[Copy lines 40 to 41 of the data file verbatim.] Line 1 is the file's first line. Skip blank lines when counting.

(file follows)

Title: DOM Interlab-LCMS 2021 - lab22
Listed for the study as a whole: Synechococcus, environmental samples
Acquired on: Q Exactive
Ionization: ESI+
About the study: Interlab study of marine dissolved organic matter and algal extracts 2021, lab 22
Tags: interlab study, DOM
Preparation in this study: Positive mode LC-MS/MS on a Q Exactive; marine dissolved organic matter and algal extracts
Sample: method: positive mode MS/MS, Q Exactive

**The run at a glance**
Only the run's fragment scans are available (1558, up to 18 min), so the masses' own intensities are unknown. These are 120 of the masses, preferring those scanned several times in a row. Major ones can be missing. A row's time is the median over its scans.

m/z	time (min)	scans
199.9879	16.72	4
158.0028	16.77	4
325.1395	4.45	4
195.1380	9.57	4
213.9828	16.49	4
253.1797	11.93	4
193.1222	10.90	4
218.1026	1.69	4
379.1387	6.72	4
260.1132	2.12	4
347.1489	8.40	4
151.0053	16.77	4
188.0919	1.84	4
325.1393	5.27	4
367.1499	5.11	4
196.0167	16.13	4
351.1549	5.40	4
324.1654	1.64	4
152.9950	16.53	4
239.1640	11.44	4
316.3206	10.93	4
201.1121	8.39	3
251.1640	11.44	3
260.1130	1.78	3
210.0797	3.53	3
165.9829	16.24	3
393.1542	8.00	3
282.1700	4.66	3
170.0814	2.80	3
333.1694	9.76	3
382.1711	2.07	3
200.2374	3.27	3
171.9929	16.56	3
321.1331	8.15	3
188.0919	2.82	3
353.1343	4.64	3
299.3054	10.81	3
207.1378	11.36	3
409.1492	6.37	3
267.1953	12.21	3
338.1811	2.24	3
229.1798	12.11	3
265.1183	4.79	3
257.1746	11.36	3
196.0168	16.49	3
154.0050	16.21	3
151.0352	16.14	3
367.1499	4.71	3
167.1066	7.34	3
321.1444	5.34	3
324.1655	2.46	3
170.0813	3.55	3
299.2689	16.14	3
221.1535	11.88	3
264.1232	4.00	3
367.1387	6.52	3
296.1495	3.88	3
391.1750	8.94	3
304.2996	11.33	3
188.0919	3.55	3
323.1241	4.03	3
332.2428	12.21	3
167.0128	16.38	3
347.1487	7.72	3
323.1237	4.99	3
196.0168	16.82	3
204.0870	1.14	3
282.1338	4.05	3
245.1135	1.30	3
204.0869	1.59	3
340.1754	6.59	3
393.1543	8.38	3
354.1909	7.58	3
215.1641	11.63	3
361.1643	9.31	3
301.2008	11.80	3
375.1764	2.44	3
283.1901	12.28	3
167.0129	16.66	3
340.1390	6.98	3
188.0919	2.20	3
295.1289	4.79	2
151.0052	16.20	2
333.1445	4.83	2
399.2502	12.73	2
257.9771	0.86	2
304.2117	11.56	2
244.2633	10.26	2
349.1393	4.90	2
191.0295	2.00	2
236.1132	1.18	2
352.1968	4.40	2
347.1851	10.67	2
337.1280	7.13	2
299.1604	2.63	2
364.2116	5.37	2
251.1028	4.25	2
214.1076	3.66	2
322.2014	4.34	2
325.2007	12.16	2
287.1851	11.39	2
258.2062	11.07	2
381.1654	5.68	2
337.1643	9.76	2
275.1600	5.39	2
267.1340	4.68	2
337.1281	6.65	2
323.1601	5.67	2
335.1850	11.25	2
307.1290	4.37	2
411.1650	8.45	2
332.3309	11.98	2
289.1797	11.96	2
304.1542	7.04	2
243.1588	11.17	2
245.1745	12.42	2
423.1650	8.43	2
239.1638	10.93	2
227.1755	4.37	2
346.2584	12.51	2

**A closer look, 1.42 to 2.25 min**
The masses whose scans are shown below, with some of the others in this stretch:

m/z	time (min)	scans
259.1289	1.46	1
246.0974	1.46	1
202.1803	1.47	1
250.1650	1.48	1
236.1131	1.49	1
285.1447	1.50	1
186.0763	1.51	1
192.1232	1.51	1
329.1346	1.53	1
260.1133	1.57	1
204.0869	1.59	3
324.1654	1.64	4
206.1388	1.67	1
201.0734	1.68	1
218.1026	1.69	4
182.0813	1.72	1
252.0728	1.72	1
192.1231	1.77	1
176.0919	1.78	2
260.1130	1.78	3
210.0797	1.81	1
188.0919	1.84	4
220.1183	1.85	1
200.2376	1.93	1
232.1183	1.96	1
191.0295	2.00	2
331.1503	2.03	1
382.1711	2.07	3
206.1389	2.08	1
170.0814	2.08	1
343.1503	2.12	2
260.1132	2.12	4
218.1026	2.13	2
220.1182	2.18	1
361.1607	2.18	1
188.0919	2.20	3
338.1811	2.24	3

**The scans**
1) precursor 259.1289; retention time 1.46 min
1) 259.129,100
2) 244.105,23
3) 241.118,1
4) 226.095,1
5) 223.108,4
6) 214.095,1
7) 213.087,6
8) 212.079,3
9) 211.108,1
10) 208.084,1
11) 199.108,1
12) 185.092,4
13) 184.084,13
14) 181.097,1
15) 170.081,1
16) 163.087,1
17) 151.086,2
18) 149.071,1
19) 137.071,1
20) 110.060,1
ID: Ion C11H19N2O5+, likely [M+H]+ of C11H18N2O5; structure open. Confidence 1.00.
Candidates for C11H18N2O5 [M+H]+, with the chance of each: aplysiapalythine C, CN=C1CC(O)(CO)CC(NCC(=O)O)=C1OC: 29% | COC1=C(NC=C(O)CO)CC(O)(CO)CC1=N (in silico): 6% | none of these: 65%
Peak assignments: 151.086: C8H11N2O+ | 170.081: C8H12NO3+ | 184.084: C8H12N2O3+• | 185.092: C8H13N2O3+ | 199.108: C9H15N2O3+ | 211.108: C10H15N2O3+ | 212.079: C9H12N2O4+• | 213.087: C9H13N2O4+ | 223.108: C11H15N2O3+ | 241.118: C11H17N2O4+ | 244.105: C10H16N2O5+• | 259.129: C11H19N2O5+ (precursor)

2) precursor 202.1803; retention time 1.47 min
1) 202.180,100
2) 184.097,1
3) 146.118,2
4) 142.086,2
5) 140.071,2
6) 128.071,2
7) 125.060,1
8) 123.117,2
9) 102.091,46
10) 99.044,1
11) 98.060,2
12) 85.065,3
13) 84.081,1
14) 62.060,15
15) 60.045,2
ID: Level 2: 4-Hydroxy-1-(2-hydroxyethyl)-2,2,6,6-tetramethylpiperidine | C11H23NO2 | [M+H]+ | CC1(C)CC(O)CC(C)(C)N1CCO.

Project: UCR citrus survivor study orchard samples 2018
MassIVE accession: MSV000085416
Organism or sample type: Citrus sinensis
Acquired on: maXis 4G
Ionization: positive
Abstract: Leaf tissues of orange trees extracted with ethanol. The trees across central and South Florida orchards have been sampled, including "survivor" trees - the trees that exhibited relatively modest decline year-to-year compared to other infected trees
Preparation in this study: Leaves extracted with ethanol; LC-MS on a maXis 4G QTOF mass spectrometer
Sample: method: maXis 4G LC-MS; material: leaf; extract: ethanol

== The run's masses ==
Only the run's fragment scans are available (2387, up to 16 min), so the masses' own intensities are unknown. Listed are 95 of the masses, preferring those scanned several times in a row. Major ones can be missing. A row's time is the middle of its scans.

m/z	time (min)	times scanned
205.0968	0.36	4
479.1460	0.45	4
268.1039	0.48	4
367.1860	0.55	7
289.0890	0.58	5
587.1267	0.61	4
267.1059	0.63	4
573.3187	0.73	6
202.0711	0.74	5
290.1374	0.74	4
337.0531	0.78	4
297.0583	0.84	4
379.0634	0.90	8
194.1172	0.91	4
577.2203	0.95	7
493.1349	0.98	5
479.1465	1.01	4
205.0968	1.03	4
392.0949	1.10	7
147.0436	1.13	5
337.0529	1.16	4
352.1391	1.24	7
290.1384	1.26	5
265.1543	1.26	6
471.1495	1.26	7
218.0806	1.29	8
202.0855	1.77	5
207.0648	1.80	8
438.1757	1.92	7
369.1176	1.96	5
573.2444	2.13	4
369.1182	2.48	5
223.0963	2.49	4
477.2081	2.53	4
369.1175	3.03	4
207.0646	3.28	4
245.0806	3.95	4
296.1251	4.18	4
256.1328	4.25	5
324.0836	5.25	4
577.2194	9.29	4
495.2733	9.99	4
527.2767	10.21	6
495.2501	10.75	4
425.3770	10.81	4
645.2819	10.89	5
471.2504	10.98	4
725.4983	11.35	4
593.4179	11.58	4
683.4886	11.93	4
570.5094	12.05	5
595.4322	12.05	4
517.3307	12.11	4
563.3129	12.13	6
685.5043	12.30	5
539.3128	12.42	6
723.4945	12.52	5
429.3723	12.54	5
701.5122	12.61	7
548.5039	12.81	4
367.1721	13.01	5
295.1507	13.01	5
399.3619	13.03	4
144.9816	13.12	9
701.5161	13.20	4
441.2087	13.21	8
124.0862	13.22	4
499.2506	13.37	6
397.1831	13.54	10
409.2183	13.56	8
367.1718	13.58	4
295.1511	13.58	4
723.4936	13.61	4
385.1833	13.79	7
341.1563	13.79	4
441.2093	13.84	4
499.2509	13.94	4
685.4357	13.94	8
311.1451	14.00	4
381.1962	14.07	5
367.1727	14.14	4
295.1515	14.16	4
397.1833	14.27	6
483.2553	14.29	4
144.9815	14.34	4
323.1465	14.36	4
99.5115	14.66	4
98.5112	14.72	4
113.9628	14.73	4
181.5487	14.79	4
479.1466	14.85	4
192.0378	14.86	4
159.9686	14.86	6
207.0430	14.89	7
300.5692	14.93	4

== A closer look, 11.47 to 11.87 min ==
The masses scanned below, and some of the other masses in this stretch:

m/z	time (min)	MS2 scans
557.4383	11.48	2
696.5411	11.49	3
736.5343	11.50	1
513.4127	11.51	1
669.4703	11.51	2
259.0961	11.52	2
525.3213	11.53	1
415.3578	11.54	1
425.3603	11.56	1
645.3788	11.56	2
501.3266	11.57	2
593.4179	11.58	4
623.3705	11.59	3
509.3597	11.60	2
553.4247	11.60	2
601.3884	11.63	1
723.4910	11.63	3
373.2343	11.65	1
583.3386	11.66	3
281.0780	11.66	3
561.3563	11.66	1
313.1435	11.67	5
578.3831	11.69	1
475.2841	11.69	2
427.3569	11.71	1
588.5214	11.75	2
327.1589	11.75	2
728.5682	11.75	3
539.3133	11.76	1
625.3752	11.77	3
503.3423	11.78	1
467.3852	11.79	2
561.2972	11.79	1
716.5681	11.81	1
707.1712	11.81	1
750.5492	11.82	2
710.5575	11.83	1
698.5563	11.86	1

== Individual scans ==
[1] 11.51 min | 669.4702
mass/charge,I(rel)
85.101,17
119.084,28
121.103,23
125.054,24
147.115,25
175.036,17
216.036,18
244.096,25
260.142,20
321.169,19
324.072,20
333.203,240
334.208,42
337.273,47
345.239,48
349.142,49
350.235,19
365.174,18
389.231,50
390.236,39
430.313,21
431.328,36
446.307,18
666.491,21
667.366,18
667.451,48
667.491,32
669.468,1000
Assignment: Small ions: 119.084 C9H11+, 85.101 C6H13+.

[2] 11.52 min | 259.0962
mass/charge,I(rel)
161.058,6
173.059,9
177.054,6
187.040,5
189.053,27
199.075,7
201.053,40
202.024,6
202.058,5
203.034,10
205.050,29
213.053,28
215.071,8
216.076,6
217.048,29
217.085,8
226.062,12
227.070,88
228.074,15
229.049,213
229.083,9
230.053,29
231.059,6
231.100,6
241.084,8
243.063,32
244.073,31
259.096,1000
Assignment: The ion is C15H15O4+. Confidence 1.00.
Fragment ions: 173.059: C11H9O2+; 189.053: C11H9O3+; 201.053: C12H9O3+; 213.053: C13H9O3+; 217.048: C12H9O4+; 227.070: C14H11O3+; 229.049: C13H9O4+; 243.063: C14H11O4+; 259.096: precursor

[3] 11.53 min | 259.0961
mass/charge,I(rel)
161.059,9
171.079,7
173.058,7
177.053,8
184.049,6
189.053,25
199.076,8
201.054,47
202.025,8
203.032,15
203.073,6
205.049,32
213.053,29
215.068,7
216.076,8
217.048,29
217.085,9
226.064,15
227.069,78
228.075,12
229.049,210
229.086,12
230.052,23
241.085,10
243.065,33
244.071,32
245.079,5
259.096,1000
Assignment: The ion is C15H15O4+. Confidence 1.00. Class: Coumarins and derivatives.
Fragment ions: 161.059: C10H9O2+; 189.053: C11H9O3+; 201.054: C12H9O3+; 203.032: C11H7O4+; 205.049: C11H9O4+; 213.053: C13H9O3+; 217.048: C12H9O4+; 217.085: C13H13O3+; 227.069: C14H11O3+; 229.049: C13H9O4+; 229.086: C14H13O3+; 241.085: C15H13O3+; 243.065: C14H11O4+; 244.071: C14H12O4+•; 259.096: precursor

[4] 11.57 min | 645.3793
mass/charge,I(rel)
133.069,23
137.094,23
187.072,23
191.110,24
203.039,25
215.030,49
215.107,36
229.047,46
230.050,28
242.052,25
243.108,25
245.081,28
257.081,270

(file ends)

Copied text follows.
170.0814	2.80	3
333.1694	9.76	3